Mildred Hayes: Badass of 2017

Three Billboards outside Ebbing, Missouri
(UK/USA, 115 min.)
Written and directed by Martin McDonagh
Starring: Frances McDormand, Sam Rockwell, Woody Harrelson, Peter Dinklage, Jon Hawkes, Lucas Hedges, Caleb Landry Jones, Clark Peters, Abbie Cornish
Fox Searchlight Pictures
John Wayne is dead. Ditto Gary Cooper. These old gunslingers are nothing but bones. Long after these movie stars departed, the iconic heroes they inhabited also rode off into the sunset. The small town hero of the Midwest is an old myth long dispelled from a country with no room for old men.

But a rogue hero still walks the streets of small town America. Her name is Mildred Hayes and she’s a tougher motherfucker than any of these ol’ whisky drunking SOBs ever were. Played by a foulmouthed Frances McDormand, clad in a bandanna and coveralls in place of the westerner’s cowboy hat and spurs, Mildred is a fantastic anti-hero, a beacon of citizen justice in a backwards America that would make the noble gunslingers of yore shake their heads. What a badass.

The small town of Ebbing, Missouri needs a hero like Mildred to stand tall even if she does it in her own unconventional, controversial, and cuss-laden way. She challenges the town’s sheriff, Willoughby (Woody Harrelson), to get off his lazy ass and do his job, and she does so by erecting three billboards outside their small town that read, in big black letters atop a fiery red background “Raped While Dying…And Still No Arrests…How Come, Sheriff Willoughby?”

The billboards are a provocation for Willoughby to find justice in the violent death of Mildred’s daughter, Angela (Kathryn Newton), for which the mother blames herself. Flashbacks reveal Angela’s final day at home a terrible fight with Mildred that shows why this tough cookie of a mother needs peace and closure. Mildred deals with the controversy in her own way by dropping f-bombs and standing up to her challengers, sometimes giving them a swift kick in the ass and sometimes staring them down with a focused, defiant, and authoritative gaze.

The provocative challenge of the billboards is akin to riding up on a horse and spitting before the lawman’s boots in the thoroughfare for all the town to see. The billboards cause a hullabaloo, but they succeed in bringing attention to the case. Mildred gets people talking and Willoughby thinking. Willoughby faces a battle with terminal cancer and he too needs some closure on this case. He wants justice to be his legacy, not the billboards that could stand tall as a trio of defiant headstones. The controversy of the billboards ensures that Mildred making some enemies in town and in the police department, particularly good for nothing officer Dixon (Sam Rockwell), whom she singles out as a sore spot in the Ebbing police due to a recent incident in which he assaulted an unarmed black man.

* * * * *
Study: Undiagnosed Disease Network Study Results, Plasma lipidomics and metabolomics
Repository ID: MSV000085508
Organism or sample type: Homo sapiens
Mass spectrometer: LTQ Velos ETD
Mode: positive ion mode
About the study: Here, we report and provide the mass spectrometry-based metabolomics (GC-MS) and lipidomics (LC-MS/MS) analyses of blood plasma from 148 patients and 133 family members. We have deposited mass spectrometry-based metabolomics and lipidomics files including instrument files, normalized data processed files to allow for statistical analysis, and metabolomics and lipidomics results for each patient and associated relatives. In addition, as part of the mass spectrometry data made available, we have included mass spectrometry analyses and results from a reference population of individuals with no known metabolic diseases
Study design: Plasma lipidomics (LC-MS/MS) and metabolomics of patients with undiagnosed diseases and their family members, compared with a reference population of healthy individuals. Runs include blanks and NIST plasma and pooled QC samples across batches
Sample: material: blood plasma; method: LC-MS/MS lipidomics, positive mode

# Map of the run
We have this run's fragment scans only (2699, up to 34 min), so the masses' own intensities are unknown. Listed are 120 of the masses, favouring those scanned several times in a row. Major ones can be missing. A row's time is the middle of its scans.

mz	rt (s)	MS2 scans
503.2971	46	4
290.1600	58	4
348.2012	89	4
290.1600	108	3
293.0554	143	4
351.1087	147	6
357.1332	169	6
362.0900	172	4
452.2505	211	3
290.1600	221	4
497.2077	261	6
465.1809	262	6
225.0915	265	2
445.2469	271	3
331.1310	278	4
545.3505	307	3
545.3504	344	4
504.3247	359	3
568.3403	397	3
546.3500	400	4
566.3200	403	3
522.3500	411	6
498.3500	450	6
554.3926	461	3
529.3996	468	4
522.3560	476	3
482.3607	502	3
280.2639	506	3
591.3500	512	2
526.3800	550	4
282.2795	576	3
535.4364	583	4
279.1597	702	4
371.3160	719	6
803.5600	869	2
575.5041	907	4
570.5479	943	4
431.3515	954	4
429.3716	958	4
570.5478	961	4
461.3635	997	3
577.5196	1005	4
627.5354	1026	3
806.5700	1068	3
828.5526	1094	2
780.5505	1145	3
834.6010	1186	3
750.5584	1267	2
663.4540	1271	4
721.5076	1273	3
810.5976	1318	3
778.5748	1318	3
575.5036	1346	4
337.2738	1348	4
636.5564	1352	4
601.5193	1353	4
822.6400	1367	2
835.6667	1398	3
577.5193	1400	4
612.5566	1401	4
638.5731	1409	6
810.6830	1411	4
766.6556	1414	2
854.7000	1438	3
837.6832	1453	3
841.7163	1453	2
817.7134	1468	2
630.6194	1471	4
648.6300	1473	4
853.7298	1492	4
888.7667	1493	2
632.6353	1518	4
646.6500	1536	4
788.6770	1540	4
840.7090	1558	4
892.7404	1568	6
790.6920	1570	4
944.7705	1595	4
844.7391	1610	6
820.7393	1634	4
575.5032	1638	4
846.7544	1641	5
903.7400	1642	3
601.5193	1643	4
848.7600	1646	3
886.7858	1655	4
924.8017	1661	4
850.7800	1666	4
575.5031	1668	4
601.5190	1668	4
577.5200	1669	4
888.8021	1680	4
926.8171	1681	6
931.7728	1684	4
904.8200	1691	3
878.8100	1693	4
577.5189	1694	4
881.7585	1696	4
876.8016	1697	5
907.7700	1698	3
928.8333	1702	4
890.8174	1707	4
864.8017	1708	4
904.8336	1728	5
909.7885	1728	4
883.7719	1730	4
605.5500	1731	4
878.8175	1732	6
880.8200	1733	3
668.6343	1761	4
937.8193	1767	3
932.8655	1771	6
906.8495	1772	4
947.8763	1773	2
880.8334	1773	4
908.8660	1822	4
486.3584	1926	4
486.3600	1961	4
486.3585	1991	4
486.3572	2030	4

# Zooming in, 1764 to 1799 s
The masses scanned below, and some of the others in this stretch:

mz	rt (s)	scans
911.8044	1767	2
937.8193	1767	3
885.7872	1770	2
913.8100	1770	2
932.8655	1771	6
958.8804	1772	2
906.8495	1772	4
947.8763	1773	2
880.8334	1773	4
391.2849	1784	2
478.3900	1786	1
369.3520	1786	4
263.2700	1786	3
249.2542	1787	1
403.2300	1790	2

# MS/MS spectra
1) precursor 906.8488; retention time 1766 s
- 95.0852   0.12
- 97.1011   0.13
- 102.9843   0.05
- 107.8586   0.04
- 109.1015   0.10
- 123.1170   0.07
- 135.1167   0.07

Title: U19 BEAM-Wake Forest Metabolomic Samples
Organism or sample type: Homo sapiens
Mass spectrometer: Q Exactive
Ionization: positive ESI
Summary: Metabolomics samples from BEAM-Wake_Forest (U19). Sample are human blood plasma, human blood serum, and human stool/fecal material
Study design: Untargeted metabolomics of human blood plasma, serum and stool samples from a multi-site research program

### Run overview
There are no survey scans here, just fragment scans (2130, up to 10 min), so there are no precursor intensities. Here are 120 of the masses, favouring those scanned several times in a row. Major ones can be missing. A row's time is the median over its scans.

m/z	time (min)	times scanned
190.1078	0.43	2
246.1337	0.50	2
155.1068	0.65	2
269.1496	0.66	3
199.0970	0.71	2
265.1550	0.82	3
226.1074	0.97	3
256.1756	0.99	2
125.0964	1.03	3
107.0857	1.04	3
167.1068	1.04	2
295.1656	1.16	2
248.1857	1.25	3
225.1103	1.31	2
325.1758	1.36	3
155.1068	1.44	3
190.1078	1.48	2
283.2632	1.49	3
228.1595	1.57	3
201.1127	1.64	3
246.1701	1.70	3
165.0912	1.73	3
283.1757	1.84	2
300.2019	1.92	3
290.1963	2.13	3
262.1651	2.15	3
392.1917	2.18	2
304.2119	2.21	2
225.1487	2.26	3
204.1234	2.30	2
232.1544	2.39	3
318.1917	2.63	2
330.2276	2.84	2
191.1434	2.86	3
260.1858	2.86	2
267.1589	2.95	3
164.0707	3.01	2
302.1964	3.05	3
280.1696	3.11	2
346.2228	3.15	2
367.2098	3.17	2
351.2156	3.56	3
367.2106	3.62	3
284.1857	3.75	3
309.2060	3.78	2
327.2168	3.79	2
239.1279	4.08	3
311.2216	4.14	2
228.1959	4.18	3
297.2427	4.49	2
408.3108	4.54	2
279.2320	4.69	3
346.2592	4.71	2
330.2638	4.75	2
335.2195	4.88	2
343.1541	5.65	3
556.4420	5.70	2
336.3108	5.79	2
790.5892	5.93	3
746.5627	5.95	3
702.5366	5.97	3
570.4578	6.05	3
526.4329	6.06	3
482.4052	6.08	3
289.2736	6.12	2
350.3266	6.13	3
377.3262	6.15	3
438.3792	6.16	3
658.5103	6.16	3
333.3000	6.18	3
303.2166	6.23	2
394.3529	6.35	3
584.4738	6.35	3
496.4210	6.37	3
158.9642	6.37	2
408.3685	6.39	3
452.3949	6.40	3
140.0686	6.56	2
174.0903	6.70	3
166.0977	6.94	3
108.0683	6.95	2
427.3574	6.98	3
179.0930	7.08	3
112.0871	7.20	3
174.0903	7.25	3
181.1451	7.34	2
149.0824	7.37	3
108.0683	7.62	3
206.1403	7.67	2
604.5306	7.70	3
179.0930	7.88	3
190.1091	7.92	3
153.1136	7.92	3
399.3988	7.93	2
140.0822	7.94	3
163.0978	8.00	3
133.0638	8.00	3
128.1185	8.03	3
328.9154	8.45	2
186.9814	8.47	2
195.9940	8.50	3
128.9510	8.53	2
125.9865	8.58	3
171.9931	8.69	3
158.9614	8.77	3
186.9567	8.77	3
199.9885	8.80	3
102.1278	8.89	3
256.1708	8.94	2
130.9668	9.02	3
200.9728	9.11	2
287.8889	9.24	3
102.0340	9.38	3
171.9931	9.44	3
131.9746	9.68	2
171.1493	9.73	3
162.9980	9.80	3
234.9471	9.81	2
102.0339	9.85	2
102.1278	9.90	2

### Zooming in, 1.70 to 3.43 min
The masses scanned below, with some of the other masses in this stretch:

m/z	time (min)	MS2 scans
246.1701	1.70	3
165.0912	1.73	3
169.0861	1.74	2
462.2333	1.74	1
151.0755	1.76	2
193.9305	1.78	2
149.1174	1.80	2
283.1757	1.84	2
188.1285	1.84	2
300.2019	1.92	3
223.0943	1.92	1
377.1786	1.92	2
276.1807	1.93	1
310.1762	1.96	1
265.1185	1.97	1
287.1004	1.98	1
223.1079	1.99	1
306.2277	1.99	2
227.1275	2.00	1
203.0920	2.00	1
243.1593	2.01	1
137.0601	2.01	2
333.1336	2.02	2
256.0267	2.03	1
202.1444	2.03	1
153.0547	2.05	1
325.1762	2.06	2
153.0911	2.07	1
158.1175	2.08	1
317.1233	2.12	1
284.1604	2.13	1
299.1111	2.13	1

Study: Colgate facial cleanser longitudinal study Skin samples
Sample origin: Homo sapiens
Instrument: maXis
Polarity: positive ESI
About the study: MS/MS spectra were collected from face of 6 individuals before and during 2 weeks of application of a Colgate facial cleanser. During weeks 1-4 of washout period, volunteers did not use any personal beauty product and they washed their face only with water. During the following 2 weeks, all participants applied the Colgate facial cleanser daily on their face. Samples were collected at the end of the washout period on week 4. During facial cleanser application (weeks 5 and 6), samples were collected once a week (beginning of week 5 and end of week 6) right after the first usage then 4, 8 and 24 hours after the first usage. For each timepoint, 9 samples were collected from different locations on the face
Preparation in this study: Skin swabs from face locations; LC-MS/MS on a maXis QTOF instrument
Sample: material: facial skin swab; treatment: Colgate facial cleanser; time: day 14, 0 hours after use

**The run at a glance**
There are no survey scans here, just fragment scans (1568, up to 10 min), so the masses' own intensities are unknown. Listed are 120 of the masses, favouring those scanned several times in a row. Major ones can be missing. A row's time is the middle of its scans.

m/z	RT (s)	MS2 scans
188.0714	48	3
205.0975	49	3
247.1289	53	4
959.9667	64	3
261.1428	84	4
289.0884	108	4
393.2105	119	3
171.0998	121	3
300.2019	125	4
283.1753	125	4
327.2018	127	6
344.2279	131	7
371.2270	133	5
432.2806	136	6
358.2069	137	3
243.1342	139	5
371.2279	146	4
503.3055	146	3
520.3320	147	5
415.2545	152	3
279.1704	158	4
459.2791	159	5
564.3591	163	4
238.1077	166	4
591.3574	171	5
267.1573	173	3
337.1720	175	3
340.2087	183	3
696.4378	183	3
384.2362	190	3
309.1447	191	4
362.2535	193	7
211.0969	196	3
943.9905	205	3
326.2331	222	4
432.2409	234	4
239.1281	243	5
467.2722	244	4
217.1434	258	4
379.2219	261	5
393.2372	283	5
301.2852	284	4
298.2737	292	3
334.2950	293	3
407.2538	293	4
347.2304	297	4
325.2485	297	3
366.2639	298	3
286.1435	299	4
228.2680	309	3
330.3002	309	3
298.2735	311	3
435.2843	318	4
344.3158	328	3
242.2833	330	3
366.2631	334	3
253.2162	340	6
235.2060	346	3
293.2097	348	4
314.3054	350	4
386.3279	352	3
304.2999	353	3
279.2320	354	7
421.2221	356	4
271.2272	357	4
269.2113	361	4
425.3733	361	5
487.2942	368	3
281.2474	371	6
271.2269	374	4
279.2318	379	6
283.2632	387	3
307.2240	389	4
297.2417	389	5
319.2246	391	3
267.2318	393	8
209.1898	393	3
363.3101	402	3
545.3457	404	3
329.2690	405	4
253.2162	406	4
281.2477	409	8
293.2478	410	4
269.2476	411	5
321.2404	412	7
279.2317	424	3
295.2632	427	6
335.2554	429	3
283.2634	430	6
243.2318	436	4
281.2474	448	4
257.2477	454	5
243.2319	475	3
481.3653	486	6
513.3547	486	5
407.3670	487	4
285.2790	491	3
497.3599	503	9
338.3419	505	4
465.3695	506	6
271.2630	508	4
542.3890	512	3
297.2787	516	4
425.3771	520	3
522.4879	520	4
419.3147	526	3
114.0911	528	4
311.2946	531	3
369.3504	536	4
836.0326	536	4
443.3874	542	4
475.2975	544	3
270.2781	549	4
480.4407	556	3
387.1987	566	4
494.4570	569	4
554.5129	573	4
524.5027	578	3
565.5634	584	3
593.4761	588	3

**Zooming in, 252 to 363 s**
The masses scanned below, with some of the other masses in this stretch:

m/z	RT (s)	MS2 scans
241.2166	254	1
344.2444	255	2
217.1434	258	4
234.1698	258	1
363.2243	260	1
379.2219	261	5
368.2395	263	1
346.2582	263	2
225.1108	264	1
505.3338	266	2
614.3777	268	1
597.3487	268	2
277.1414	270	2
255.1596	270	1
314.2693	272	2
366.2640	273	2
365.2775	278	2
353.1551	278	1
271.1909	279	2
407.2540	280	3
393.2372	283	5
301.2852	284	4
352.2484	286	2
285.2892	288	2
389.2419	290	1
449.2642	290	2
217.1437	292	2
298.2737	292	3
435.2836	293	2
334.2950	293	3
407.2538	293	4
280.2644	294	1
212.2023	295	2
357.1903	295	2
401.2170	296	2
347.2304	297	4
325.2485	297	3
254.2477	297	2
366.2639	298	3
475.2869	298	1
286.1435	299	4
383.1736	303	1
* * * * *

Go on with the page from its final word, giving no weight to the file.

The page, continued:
Wise-cracking and deadpan funny, McDormand’s Mildred is a hilarious anti-hero. The part might not be much of a stretch for McDormand, but her performance as Mildred is a textbook example for a perfect marriage between casting and part. One can’t imagine any actress other than McDormand playing this role. She is very, very good and very, very funny using all the chops she honed playing oddballs and eccentrics in Coen Brothers’ movies, but she also develops the no-nonsense character with an effective core of humanity. Mildred’s hardened sense of humour masks the pain she carries and McDormand delicately handles the mother’s grief and loss, particularly in a touching scene with a deer that ranks among the best in her career. It’s very hard to judge Mildred for the extremes she reaches since McDormand makes her empathetic and real despite the often cartoonish violence and mania of Three Billboards. It’s her best role since Fargo.

McDormand leads one of the best ensembles of the year as Billboards assembles a motley peanut gallery of memorable characters who will have audiences laughing and gasping—sometimes from shock and sometimes for breath. Harrelson is particularly good as the kind and sincere Sheriff Willoughby, a likeable antithesis for the noble lawman of the westerner days. Rockwell is an unhinged hoot as Dixon and he embellishes every ounce of the yokel’s arrested development. Billboards, like a great Coen Brothers film, lands the right actor for every part from McDormand’s lead to smallest of the memorable and salt-of-the-earth country bumpkins who populate the ensemble. Other highlights include Game of Thrones star Peter Dinklage as Mildred’s pint-sized admirer and Sandy Martin as Dixon’s crass and salty mama.

Writer/director Martin McDonagh (Seven Psychopaths) juggles some very delicate eggs as Three Billboards provides sharp and irreverently funny commentary. At the centre of the film, however, is Mildred’s quest to bring a sexual predator to justice. Billboards resonates with unexpected depth in the wake of the film industry’s own response to power and predation. With McDormand’s unconventional anti-hero leading the audience to an open yet thoroughly satisfying ending, the splat-n-chuckle violence of Three Billboards outside Ebbing, Missouri invites us to consider how best to confront outlaws in our midst. This thoughtful black comedy is one of the year’s best films.

Three Billboards outside Ebbing, Missouri is now playing.